As we progress through our careers, it’s normal to feel as though we are not qualified to perform in an assigned role. We may believe we got the job or the assignment due to luck, or a mistake, not based on merit.
These thoughts encompass imposter syndrome, a prevalent issue that, contingent on the situation and your own mindset, can quickly spiral out of control. Fortunately, an insight from the psychological work on mindset can help people reshape their self-conceptions and perform at their best.
Understanding imposter syndrome
The first step in addressing the nefarious effects of imposter syndrome is to understand what it is. Imposter syndrome is best understood as a tendency instead of a type of person. This means that the world is not comprised of imposters and non-imposters. Instead, in any given situation, we can all act in a way that is harmful to ourselves, and some people respond this way more often than others.
Imposter syndrome isn’t just a drain on morale; it’s been shown to induce feelings of depression, overall worse mental health, and can become a roadblock to career advancement, diminished job satisfaction, and the feeling that you have to stay in your current role because you have no other options.
But we shouldn’t let our mindset get us down. We should take charge of it.
Growth mindset as a cure
On a personal basis, the feeling of being an imposter appears to be reminiscent of Mindset theory, a set of ideas based on the fundamental belief regarding whether or not people think their abilities are subject to change. The more you believe your abilities are malleable, the more likely you are to focus on developing them, knowing you have the potential to do so.
Alternatively, if you believe your abilities are fixed, you don’t strive to better yourself and instead fall victim to the idea that any shortcoming is indicative of your inevitable inability to perform.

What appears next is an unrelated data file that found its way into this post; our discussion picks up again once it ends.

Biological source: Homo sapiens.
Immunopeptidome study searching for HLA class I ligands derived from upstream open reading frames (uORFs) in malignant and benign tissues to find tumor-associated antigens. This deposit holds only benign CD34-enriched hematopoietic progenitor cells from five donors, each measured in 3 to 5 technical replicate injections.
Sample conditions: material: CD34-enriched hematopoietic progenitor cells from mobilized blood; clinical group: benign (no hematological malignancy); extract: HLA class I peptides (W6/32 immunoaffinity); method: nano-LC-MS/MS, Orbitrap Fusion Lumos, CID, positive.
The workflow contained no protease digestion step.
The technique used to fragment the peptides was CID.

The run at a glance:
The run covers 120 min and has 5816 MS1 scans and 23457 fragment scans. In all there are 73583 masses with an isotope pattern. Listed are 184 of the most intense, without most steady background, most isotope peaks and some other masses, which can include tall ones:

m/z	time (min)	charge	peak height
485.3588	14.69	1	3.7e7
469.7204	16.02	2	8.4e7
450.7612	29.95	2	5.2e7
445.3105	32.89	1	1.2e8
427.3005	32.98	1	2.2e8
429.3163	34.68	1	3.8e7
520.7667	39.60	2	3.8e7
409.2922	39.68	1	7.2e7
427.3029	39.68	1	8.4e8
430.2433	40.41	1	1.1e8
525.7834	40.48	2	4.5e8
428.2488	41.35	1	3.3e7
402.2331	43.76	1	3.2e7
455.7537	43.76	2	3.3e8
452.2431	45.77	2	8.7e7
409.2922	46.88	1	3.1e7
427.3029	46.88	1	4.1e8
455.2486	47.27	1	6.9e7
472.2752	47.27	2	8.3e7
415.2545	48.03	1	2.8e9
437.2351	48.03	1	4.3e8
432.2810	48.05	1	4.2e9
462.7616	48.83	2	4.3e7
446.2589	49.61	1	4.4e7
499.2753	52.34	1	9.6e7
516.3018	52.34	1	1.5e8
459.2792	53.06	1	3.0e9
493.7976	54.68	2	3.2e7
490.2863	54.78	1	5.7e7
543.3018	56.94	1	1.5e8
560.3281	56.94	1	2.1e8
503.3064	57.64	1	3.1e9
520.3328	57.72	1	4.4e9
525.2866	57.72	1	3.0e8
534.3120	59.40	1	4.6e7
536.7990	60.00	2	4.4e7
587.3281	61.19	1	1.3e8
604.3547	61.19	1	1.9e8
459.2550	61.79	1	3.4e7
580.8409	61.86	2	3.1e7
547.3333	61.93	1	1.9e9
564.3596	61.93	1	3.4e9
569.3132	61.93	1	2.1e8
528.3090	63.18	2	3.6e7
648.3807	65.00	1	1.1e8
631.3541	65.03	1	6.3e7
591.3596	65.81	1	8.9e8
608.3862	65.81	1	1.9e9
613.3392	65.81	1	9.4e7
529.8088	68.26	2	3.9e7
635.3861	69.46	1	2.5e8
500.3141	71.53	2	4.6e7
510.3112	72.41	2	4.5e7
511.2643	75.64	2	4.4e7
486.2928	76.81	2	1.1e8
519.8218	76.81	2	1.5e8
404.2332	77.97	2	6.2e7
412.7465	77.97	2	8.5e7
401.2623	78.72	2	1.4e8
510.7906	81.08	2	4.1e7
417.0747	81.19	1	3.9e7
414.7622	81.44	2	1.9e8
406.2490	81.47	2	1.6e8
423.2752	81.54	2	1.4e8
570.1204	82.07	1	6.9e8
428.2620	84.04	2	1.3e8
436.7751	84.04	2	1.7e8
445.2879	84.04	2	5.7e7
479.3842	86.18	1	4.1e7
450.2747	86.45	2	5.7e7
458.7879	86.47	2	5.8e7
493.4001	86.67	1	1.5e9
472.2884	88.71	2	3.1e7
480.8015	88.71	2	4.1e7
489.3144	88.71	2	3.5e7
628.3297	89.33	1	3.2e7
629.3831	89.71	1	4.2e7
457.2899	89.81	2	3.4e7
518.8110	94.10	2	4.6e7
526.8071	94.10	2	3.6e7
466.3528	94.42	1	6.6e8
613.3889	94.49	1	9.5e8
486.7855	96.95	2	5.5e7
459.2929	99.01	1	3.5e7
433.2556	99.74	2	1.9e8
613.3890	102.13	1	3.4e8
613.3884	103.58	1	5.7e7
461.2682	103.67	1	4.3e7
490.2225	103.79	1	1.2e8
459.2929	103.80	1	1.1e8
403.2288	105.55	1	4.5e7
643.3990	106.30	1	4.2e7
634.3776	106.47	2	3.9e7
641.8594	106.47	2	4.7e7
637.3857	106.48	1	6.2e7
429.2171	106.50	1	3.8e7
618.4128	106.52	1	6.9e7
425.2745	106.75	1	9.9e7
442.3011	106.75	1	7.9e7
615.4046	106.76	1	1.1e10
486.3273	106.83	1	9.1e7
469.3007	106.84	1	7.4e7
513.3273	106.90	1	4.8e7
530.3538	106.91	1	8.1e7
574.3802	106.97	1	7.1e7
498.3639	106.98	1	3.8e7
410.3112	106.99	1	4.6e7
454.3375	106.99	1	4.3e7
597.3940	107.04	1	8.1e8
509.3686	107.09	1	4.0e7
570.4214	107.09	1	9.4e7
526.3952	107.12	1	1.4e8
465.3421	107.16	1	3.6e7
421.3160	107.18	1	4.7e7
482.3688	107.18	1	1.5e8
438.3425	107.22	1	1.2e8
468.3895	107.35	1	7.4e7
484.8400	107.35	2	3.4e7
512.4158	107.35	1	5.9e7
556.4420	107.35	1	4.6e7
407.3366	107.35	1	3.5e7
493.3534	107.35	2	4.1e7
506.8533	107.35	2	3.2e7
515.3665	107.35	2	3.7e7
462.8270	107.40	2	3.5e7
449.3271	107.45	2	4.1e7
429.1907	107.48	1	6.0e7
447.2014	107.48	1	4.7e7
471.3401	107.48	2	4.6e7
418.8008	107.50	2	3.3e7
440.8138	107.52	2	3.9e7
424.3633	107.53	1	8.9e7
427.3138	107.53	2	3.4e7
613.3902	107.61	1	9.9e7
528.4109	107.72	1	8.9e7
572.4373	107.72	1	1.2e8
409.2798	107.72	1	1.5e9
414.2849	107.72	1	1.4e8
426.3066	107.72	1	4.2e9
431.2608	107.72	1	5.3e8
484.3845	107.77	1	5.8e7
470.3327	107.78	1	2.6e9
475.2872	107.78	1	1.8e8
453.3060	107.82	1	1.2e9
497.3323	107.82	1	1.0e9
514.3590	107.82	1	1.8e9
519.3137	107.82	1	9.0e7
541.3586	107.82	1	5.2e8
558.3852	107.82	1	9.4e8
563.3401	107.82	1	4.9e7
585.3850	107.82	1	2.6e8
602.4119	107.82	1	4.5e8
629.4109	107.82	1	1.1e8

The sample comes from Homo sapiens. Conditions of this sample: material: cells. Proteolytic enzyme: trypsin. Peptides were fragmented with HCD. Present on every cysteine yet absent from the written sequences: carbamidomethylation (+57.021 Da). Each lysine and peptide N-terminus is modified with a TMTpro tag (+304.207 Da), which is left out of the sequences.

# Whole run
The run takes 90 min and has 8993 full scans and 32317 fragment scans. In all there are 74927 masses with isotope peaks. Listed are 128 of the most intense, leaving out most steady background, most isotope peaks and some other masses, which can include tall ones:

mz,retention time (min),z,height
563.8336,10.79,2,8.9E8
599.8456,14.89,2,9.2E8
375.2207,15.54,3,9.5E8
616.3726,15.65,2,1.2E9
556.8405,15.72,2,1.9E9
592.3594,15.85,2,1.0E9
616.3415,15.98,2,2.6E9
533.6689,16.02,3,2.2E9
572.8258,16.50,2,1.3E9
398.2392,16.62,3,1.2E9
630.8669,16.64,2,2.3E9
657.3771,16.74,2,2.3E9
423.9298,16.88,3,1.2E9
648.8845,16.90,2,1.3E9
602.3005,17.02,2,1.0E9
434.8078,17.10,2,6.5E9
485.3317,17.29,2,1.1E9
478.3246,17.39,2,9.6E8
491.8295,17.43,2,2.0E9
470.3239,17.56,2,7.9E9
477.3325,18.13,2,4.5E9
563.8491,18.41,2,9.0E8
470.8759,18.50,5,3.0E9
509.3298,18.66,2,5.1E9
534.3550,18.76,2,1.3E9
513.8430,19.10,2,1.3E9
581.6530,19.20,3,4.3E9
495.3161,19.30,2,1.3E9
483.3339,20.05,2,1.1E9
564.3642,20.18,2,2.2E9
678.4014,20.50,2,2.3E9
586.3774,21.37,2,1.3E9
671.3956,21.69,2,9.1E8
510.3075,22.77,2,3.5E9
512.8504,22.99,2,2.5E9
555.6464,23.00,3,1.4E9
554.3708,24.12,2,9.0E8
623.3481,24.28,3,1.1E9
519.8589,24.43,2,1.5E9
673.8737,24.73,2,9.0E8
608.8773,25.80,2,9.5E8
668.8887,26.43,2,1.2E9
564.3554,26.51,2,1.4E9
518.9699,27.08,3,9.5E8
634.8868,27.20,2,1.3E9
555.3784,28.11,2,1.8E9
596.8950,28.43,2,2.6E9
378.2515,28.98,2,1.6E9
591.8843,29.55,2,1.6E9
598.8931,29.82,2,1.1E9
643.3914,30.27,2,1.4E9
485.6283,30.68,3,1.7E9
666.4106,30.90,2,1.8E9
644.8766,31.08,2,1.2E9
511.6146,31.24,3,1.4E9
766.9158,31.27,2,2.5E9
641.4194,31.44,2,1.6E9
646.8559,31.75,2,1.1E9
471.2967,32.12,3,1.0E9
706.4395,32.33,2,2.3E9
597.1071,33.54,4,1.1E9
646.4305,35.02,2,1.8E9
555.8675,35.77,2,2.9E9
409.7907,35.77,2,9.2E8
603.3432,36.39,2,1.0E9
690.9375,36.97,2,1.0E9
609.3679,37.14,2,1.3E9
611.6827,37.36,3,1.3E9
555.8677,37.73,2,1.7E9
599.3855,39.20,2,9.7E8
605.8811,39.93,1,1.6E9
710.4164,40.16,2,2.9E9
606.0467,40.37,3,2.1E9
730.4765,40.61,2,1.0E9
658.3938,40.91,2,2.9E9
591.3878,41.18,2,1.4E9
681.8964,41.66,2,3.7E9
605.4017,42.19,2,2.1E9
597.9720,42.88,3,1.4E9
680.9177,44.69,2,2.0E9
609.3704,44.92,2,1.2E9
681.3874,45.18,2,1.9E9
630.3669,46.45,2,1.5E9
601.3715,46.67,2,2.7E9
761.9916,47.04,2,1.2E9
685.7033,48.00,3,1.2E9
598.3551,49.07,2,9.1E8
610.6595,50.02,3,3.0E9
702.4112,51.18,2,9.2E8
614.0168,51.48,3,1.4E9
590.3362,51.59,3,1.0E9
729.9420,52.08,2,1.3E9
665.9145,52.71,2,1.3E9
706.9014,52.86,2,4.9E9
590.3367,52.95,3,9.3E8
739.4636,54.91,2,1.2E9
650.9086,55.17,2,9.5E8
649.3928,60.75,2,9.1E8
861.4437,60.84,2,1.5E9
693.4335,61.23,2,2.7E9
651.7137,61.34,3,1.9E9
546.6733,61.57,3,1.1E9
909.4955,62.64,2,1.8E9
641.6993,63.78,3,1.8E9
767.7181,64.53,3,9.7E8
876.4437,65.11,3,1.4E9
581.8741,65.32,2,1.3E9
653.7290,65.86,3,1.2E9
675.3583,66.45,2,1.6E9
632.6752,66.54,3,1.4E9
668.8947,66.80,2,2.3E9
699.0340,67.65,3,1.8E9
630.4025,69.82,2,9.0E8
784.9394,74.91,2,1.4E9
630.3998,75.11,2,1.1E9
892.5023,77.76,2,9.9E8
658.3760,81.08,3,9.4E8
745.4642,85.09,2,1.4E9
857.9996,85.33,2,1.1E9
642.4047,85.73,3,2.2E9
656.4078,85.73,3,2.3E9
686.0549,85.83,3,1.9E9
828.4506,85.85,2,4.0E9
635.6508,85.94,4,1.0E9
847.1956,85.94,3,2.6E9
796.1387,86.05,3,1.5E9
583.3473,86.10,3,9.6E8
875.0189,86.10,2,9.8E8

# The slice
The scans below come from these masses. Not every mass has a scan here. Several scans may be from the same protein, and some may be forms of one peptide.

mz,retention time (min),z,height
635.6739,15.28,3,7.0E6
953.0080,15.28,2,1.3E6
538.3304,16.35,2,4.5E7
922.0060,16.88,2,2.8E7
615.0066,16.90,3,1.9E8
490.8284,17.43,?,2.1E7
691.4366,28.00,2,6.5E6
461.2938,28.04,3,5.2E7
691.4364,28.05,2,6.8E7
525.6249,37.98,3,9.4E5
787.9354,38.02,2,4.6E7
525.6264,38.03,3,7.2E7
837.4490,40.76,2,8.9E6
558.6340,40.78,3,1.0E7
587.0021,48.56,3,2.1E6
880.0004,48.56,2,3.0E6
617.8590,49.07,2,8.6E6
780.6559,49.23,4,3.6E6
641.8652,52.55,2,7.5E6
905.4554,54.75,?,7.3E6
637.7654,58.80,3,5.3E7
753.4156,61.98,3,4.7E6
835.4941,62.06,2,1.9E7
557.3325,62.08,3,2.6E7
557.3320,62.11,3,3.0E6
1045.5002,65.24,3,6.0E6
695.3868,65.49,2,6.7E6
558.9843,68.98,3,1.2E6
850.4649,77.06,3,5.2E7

This becomes a self-fulfilling prophecy in that you no longer benefit from potential learning opportunities. This is because of the perceived repercussions of acknowledging how you could improve your performance. In other words, learning requires recognition of your imperfections. And just like imposter syndrome, there are no fixed or growth mindset people, just tendencies.
Workplace culture is critical to growth mindset, and unsurprisingly, it has been suggested that these imposter syndrome tendencies can be motivated by one’s work culture.
A culture that reinforces the toxic perspective that one’s abilities are fixed, and therefore an employee cannot improve their skills, leads to the mentality that they either have them or they don’t. This results in employees hiding their failures, and focusing on trying to be perceived as infallible, instead of being open about their abilities, allowing for the opportunity to learn and grow.
How leadership can help
Managers can try to understand the mindset of those team members that are susceptible to imposter syndrome. They can look out for individuals who underestimate their abilities and attribute their successes to external factors. Managers can make it clear to their teams that they value effort and willingness to learn, not perfection.
Imposter syndrome sufferers often have the perspective that being viewed as though you are putting in effort will be perceived as lack of talent. If you are great at something, it should be easy. This is a fallacy that some workplace cultures perpetuate. In reality, talent and effort go hand in hand, it takes effort to get better at something, and often the thing you are getting better at is the ability to exert effort towards the goal.
At the NeuroLeadership Institute we are invested in promoting work cultures that reduce the presence of fixed mindset and replace it with a Growth Mindset Culture. With organizational awareness of the importance of growth mindset, a culture can develop which promotes a growth mindset amongst its employees. This gives people the freedom to acknowledge their mistakes and provides the opportunity to learn and grow.
In doing so, we can diminish the effects of imposter syndrome because in a growth mindset culture there are no imposters. Instead, there are simply groups of people working together to improve themselves, benefiting from each other along the way.
Author: Ryan Curl